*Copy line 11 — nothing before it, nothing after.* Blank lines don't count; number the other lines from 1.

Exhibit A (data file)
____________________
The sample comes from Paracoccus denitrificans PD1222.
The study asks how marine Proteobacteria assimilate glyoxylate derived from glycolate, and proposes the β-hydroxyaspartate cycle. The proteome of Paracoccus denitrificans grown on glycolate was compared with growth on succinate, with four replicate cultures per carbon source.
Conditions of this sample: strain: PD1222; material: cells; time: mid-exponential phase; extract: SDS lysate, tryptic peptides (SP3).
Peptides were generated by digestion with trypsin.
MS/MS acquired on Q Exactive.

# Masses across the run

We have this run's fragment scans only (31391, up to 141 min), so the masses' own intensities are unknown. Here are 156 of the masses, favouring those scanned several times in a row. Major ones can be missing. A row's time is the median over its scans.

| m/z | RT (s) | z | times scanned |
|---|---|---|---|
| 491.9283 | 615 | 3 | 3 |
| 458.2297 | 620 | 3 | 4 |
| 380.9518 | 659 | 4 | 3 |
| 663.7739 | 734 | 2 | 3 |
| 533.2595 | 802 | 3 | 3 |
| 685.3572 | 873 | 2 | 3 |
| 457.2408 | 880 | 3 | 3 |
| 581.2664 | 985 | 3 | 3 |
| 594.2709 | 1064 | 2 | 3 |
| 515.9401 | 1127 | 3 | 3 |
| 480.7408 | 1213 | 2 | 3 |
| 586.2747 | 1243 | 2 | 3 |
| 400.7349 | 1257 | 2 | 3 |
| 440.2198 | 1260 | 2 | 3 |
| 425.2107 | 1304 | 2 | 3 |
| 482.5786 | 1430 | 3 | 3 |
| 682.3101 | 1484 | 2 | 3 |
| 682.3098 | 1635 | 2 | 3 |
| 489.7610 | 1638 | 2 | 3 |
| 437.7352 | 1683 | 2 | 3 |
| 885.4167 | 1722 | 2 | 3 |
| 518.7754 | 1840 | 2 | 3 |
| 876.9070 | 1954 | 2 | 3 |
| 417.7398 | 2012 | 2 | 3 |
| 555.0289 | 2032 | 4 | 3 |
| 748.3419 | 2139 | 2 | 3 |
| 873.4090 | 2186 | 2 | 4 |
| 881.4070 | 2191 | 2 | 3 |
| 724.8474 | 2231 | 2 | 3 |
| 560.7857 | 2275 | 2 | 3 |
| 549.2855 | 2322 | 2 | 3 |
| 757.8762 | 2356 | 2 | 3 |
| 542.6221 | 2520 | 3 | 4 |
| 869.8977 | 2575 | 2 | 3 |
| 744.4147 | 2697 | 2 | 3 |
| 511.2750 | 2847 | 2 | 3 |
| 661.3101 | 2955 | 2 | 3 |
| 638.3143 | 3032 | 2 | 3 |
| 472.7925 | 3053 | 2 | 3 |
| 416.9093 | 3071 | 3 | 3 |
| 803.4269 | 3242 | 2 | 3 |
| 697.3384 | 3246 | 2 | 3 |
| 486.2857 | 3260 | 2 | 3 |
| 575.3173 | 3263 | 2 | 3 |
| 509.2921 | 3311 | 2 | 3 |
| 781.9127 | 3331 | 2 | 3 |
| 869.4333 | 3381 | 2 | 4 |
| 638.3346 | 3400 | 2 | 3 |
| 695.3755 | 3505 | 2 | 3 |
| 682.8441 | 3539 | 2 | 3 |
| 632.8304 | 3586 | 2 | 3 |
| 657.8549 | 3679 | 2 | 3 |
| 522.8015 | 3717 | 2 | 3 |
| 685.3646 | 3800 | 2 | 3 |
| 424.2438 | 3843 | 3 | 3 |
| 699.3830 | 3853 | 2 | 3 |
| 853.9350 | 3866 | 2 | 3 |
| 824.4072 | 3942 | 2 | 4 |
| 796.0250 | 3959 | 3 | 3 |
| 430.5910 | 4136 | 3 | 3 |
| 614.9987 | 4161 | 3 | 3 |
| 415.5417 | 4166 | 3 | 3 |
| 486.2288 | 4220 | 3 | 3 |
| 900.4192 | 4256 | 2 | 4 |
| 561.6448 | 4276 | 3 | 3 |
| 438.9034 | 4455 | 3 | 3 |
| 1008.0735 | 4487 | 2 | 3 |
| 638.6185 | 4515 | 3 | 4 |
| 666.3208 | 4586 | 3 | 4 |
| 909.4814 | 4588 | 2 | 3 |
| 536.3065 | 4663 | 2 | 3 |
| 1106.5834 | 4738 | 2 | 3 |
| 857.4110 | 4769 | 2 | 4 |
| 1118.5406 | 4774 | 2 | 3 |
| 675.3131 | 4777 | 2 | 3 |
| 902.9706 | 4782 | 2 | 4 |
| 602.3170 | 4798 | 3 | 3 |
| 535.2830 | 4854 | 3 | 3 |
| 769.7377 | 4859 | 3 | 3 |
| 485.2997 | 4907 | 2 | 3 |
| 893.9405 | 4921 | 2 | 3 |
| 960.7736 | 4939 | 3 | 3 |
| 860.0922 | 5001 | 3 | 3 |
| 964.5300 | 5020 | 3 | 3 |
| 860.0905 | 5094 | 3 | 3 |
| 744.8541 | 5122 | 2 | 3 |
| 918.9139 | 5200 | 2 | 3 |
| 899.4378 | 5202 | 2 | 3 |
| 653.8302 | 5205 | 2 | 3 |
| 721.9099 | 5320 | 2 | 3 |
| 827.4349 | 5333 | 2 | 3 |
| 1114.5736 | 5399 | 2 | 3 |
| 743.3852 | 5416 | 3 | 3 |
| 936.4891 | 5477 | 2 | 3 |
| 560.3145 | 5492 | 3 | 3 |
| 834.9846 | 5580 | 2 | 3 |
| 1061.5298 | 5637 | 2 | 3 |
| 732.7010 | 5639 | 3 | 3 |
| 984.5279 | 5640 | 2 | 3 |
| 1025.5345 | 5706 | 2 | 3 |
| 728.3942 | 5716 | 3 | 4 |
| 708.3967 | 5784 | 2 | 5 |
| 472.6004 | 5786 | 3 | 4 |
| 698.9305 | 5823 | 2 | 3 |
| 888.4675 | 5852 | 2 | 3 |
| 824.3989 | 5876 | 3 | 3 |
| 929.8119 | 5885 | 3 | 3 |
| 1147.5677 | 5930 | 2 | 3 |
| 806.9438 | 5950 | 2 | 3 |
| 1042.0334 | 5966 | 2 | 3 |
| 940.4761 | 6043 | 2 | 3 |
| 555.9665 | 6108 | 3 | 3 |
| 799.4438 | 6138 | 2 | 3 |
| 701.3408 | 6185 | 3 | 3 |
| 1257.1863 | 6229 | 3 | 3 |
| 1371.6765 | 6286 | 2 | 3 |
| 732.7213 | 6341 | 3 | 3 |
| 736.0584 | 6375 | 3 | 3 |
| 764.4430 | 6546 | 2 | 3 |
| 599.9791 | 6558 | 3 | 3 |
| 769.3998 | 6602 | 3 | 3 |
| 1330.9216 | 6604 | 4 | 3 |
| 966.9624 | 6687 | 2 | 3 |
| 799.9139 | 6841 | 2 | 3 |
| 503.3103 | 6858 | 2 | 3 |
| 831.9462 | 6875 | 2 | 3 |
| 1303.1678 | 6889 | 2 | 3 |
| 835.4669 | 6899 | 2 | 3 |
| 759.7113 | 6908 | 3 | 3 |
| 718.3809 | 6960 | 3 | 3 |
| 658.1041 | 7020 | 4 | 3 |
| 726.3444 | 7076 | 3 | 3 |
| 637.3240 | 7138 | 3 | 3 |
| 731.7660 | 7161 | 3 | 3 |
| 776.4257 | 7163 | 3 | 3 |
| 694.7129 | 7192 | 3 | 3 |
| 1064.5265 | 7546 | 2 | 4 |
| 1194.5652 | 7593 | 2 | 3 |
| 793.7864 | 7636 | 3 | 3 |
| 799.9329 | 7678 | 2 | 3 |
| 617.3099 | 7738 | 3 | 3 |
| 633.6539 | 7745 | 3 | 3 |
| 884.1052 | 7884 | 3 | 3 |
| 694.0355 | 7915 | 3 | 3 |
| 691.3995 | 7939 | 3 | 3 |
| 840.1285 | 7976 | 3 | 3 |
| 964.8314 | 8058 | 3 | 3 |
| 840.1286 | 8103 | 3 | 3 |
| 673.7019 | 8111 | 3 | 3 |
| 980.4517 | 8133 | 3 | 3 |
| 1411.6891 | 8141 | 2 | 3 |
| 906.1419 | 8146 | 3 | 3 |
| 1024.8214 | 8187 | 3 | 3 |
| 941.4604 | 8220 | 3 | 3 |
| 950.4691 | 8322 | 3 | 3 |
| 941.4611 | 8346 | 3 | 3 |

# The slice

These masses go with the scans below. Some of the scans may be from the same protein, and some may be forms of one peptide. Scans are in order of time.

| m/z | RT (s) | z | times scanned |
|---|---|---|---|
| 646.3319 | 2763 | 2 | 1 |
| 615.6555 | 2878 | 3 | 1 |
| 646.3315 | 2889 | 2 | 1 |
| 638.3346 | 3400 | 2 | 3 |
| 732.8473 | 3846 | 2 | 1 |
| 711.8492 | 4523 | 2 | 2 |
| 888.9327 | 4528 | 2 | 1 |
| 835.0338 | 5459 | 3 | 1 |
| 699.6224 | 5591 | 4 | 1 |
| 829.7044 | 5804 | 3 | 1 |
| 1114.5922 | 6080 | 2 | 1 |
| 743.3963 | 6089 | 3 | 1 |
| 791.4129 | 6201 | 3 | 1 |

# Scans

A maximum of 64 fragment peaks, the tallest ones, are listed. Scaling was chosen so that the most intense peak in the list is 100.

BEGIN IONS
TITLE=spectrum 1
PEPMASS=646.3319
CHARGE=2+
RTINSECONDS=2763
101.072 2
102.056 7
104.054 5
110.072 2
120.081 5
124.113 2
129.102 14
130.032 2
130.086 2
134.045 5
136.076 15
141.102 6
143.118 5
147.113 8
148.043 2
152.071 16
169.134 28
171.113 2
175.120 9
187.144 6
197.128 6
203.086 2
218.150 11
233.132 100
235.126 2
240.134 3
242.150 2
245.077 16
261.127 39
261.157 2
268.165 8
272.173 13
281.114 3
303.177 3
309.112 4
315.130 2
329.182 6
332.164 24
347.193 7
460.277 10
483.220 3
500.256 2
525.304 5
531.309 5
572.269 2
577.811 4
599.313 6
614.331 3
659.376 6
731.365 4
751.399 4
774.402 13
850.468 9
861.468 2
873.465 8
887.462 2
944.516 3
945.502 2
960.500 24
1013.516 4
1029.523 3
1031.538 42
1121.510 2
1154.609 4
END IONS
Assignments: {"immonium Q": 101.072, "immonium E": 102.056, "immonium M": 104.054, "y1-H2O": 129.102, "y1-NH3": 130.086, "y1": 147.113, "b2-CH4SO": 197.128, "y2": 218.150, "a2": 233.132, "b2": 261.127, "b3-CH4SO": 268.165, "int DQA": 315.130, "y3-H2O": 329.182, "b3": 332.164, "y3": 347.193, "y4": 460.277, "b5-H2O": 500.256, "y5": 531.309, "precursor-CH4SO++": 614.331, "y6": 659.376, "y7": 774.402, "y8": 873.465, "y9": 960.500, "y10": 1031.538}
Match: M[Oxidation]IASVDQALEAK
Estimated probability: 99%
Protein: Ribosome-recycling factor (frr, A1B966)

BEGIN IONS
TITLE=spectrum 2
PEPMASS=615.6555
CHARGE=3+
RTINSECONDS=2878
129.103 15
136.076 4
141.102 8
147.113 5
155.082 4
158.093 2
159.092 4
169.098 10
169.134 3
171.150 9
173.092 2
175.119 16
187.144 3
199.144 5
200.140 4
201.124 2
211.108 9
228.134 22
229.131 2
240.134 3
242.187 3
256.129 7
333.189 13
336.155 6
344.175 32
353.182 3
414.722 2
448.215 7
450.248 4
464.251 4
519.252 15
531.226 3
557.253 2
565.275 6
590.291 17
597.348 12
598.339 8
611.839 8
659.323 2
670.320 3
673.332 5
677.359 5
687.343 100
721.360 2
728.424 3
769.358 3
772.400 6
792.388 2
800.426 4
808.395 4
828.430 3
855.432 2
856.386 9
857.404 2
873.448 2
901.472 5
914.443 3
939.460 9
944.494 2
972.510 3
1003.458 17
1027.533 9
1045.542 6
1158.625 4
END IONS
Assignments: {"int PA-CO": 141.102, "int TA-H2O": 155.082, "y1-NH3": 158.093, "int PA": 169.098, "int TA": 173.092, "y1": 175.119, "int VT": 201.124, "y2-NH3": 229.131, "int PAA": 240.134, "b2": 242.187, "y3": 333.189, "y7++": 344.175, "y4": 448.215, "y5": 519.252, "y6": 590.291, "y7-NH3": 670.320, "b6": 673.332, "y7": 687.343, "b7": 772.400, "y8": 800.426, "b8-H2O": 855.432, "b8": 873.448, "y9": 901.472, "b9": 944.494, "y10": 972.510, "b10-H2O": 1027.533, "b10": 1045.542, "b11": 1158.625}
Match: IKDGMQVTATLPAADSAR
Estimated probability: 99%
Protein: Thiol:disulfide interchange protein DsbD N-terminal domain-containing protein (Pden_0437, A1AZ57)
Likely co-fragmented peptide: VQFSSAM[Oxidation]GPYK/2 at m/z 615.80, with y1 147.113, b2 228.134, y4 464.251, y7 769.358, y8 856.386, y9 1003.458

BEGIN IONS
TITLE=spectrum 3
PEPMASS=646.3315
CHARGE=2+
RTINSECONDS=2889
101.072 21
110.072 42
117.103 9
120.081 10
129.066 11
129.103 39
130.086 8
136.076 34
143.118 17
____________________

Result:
| 458.2297 | 620 | 3 | 4 |